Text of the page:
Move over, Adele. It’s ‘voice in a million’ time Yebba

While studying to become a music teacher, Abbey Smith had a vision. “It’s a little crazy to share this, it’s so personal,” she said hesitantly. “But I had this feeling, like a valve opening in my chest and sucking in that air.” She takes a huge breath. “And then it got very dark, and I was looking down as if from beyond [myself] to that little person on stage, and I felt… free.

When Smith sings of his mother’s suicide on his dazzling debut album, the rawness of his grief registers with devastating force. Since Amy Winehouse, there has been no voice like this – a giant, moving ship that swells in pain and glistens with magnificent vulnerability. Smith, who performs as Yebba, has the music industry at his feet.

The 26-year-old American has always dreamed of becoming a backing vocalist, an endearing and humble dream for a girl with a voice that marked her from the start in the spotlight. Every Sunday throughout her childhood in West Memphis, Arkansas, her father, a Christian preacher, took her to sing in his church while, back home, he introduced her and her brother to music. Aretha Franklin and the Clark Sisters. When Abbey was 12, her father appointed her pastor of the church worship service, a role that saw her organize music for the Sunday service, choose songs, conduct choir rehearsals and – although still a child – to happily chair a group of 35-year-old men.

The experience gave him the skills and confidence to start writing and performing his own songs. In 2016, after clips of her singing on Instagram received praise from influential industry figures such as producer Timbaland and rapper Missy Elliott, she got her first hiatus supporting Chance the Rapper on Saturday Night Live. His dizzying falsetto riffs made him turn, in the middle of the song, in stunned awe.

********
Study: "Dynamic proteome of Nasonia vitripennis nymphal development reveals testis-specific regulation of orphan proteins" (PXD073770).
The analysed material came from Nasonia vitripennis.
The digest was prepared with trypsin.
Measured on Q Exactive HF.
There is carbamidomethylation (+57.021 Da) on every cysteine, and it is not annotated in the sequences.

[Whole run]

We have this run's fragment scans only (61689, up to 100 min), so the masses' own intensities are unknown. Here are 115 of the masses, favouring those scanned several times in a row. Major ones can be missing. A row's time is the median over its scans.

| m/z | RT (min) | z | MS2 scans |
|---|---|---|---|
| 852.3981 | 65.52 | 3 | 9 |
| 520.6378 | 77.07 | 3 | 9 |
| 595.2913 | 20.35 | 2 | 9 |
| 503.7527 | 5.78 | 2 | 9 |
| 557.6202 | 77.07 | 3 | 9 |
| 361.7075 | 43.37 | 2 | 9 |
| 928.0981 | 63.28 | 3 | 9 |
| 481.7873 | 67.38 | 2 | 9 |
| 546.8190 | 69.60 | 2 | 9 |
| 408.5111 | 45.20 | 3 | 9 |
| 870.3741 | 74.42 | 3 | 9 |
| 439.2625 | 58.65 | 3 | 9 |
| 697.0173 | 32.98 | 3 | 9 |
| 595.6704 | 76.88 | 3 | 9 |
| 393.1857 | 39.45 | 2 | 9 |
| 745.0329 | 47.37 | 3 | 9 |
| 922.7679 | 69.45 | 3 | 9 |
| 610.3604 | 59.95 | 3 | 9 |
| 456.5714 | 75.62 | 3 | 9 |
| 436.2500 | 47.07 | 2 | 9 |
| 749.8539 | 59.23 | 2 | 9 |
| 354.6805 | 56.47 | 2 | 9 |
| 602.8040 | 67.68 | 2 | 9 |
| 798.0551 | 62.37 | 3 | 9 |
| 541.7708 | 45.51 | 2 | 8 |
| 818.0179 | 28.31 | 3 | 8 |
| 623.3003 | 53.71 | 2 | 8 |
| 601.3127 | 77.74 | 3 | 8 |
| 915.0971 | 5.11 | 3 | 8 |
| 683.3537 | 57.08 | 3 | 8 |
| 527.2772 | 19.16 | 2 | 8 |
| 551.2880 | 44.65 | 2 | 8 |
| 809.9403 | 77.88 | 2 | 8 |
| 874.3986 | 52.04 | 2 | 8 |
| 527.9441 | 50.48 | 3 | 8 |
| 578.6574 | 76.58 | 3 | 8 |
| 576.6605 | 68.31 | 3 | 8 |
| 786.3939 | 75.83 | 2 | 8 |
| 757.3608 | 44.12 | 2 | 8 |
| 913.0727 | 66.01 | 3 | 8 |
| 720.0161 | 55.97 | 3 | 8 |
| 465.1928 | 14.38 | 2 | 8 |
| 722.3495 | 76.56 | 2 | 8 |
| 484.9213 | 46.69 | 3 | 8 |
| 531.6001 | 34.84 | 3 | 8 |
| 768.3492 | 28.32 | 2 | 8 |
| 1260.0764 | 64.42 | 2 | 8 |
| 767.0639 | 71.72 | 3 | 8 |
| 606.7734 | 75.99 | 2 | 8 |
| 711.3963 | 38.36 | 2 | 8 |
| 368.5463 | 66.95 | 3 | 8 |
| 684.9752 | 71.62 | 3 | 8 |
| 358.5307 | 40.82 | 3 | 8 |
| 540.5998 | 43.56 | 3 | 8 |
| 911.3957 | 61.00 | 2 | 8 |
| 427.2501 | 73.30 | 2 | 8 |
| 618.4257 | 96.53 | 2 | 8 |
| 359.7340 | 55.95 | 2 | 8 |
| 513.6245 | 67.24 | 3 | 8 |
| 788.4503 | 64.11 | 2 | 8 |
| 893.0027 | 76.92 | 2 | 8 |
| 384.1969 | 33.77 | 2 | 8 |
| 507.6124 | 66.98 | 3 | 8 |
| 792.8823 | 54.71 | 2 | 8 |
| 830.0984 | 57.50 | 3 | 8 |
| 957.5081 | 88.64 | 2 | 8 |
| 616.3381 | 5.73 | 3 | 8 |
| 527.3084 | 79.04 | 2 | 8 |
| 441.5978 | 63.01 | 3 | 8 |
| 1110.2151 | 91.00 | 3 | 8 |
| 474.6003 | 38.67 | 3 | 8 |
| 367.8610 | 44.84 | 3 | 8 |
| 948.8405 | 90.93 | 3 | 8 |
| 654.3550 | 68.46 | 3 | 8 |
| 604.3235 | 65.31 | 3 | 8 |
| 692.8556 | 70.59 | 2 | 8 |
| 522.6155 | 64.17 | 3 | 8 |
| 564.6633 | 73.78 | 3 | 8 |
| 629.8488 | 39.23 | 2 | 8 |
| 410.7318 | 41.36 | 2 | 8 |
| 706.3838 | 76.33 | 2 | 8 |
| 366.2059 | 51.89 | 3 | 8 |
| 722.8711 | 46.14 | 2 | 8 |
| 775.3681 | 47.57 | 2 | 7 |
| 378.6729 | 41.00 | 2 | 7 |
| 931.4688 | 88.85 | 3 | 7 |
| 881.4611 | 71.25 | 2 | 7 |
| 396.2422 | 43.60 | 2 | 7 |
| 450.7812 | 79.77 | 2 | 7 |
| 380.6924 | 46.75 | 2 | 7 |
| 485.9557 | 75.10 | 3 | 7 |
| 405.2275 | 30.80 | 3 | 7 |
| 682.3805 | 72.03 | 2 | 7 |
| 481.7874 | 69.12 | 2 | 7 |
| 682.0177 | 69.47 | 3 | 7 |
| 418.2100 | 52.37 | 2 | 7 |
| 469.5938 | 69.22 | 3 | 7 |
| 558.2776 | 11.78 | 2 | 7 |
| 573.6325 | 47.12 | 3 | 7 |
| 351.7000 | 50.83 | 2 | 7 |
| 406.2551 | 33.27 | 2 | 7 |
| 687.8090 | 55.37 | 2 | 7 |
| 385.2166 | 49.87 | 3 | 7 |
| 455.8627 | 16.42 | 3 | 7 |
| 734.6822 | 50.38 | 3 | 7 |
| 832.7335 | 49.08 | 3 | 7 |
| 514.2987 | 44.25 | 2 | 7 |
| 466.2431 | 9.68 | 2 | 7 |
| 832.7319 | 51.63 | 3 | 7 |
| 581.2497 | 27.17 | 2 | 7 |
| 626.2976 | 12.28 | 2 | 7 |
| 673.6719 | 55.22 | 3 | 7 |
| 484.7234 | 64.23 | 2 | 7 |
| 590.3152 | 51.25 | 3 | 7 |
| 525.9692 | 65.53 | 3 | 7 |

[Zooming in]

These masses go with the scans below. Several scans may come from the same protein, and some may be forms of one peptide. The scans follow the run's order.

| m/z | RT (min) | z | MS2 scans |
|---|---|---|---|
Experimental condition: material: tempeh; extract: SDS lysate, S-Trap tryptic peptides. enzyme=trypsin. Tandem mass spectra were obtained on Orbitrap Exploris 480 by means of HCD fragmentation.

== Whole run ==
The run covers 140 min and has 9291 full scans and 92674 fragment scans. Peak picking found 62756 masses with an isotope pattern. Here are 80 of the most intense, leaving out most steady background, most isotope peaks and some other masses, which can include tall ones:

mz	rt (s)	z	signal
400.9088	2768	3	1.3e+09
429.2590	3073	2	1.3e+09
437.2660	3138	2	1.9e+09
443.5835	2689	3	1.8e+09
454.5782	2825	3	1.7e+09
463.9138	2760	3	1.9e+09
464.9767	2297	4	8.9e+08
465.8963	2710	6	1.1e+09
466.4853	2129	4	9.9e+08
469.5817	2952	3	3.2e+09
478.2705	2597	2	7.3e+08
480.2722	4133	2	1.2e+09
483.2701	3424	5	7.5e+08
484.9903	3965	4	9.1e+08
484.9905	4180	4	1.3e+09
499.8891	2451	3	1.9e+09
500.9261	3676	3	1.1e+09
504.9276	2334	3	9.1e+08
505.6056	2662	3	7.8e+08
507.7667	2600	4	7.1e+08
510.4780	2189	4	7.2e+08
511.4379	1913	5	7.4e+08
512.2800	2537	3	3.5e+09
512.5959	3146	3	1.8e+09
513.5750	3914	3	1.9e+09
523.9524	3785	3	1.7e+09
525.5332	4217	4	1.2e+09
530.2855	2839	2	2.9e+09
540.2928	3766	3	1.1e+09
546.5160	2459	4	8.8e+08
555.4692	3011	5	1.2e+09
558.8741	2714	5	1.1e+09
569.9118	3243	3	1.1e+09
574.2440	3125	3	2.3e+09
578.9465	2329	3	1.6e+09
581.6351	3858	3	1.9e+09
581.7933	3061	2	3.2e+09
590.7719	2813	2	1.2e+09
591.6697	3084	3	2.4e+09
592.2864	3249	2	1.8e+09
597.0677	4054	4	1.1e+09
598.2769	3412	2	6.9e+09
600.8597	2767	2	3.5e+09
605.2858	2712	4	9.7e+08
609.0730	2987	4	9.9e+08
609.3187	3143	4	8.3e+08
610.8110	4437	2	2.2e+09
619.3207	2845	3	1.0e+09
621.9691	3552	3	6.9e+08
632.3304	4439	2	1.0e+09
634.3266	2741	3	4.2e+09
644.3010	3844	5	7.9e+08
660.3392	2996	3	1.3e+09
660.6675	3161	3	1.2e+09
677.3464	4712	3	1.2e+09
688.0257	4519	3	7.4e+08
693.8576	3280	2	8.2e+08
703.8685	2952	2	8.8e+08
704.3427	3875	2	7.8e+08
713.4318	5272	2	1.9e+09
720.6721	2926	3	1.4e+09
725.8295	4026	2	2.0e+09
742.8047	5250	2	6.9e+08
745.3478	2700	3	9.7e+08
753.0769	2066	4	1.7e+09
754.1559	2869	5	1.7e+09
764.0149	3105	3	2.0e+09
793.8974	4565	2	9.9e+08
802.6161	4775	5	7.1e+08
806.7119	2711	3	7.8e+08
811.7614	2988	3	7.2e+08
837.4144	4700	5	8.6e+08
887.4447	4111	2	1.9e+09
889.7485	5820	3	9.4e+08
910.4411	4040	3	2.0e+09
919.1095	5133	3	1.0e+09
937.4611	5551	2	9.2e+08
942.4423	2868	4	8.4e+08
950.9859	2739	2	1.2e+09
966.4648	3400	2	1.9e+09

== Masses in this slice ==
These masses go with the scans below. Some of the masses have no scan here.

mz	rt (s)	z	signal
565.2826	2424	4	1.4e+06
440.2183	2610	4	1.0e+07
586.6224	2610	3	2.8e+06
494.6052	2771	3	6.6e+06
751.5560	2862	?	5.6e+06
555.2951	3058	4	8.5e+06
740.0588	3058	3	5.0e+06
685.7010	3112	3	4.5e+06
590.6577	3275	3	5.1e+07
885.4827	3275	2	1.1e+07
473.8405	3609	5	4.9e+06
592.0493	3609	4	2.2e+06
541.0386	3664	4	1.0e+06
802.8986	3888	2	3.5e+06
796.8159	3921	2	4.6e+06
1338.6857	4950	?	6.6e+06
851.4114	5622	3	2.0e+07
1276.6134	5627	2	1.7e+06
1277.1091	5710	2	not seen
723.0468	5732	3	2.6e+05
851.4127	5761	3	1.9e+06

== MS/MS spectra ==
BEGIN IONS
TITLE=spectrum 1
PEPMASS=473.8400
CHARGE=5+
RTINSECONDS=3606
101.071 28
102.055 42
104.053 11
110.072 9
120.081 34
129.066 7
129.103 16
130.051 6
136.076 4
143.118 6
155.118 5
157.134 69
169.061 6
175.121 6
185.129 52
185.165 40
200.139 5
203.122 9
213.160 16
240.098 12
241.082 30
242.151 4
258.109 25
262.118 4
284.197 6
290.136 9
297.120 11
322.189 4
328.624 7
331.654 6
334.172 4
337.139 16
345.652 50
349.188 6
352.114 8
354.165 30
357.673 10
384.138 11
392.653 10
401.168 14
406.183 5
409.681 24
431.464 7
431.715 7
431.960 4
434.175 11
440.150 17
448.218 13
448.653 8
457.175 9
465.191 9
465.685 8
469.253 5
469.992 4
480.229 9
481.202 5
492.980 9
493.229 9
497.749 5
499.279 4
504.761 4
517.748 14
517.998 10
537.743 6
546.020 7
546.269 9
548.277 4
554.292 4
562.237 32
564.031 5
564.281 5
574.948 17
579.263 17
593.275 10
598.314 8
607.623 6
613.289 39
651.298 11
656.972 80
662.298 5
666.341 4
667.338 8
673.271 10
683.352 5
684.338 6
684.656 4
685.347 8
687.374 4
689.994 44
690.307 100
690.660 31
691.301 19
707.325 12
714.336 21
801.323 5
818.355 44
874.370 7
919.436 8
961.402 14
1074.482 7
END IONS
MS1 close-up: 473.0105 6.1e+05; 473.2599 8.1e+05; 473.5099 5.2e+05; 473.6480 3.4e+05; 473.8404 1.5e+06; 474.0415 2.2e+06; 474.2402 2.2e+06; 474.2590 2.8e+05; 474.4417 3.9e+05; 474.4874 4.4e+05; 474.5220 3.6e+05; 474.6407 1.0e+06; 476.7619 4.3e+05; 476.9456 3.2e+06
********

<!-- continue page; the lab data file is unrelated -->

Determined to seize the opportunity, Smith dropped out of Nashville University, where she was studying with the intention of becoming a teacher, like her mother, who taught physics at her school. Instead, she moved to New York City and in September, at an intimate concert in the city, she performed her first song, My Mind, a furious ballad about unfaithful love, which sees her triggering pain. grief with a sure level of vocal precision. to bring out the goose bumps. His dream was starting to come true.

Then, just three weeks later, her mother committed suicide, leaving Smith so gripped with rage, grief and guilt that she temporarily lost her faith. When she found him, she adopted the stage name Yebba – “Abbey” spelled backwards, a loving nickname her mother had used – and the lyrics of My Mind (“I’m about to lose head, how could you do this to me? ”) took on a sad new meaning. She asked fans who downloaded the song for free to donate to mental health charity, Mind.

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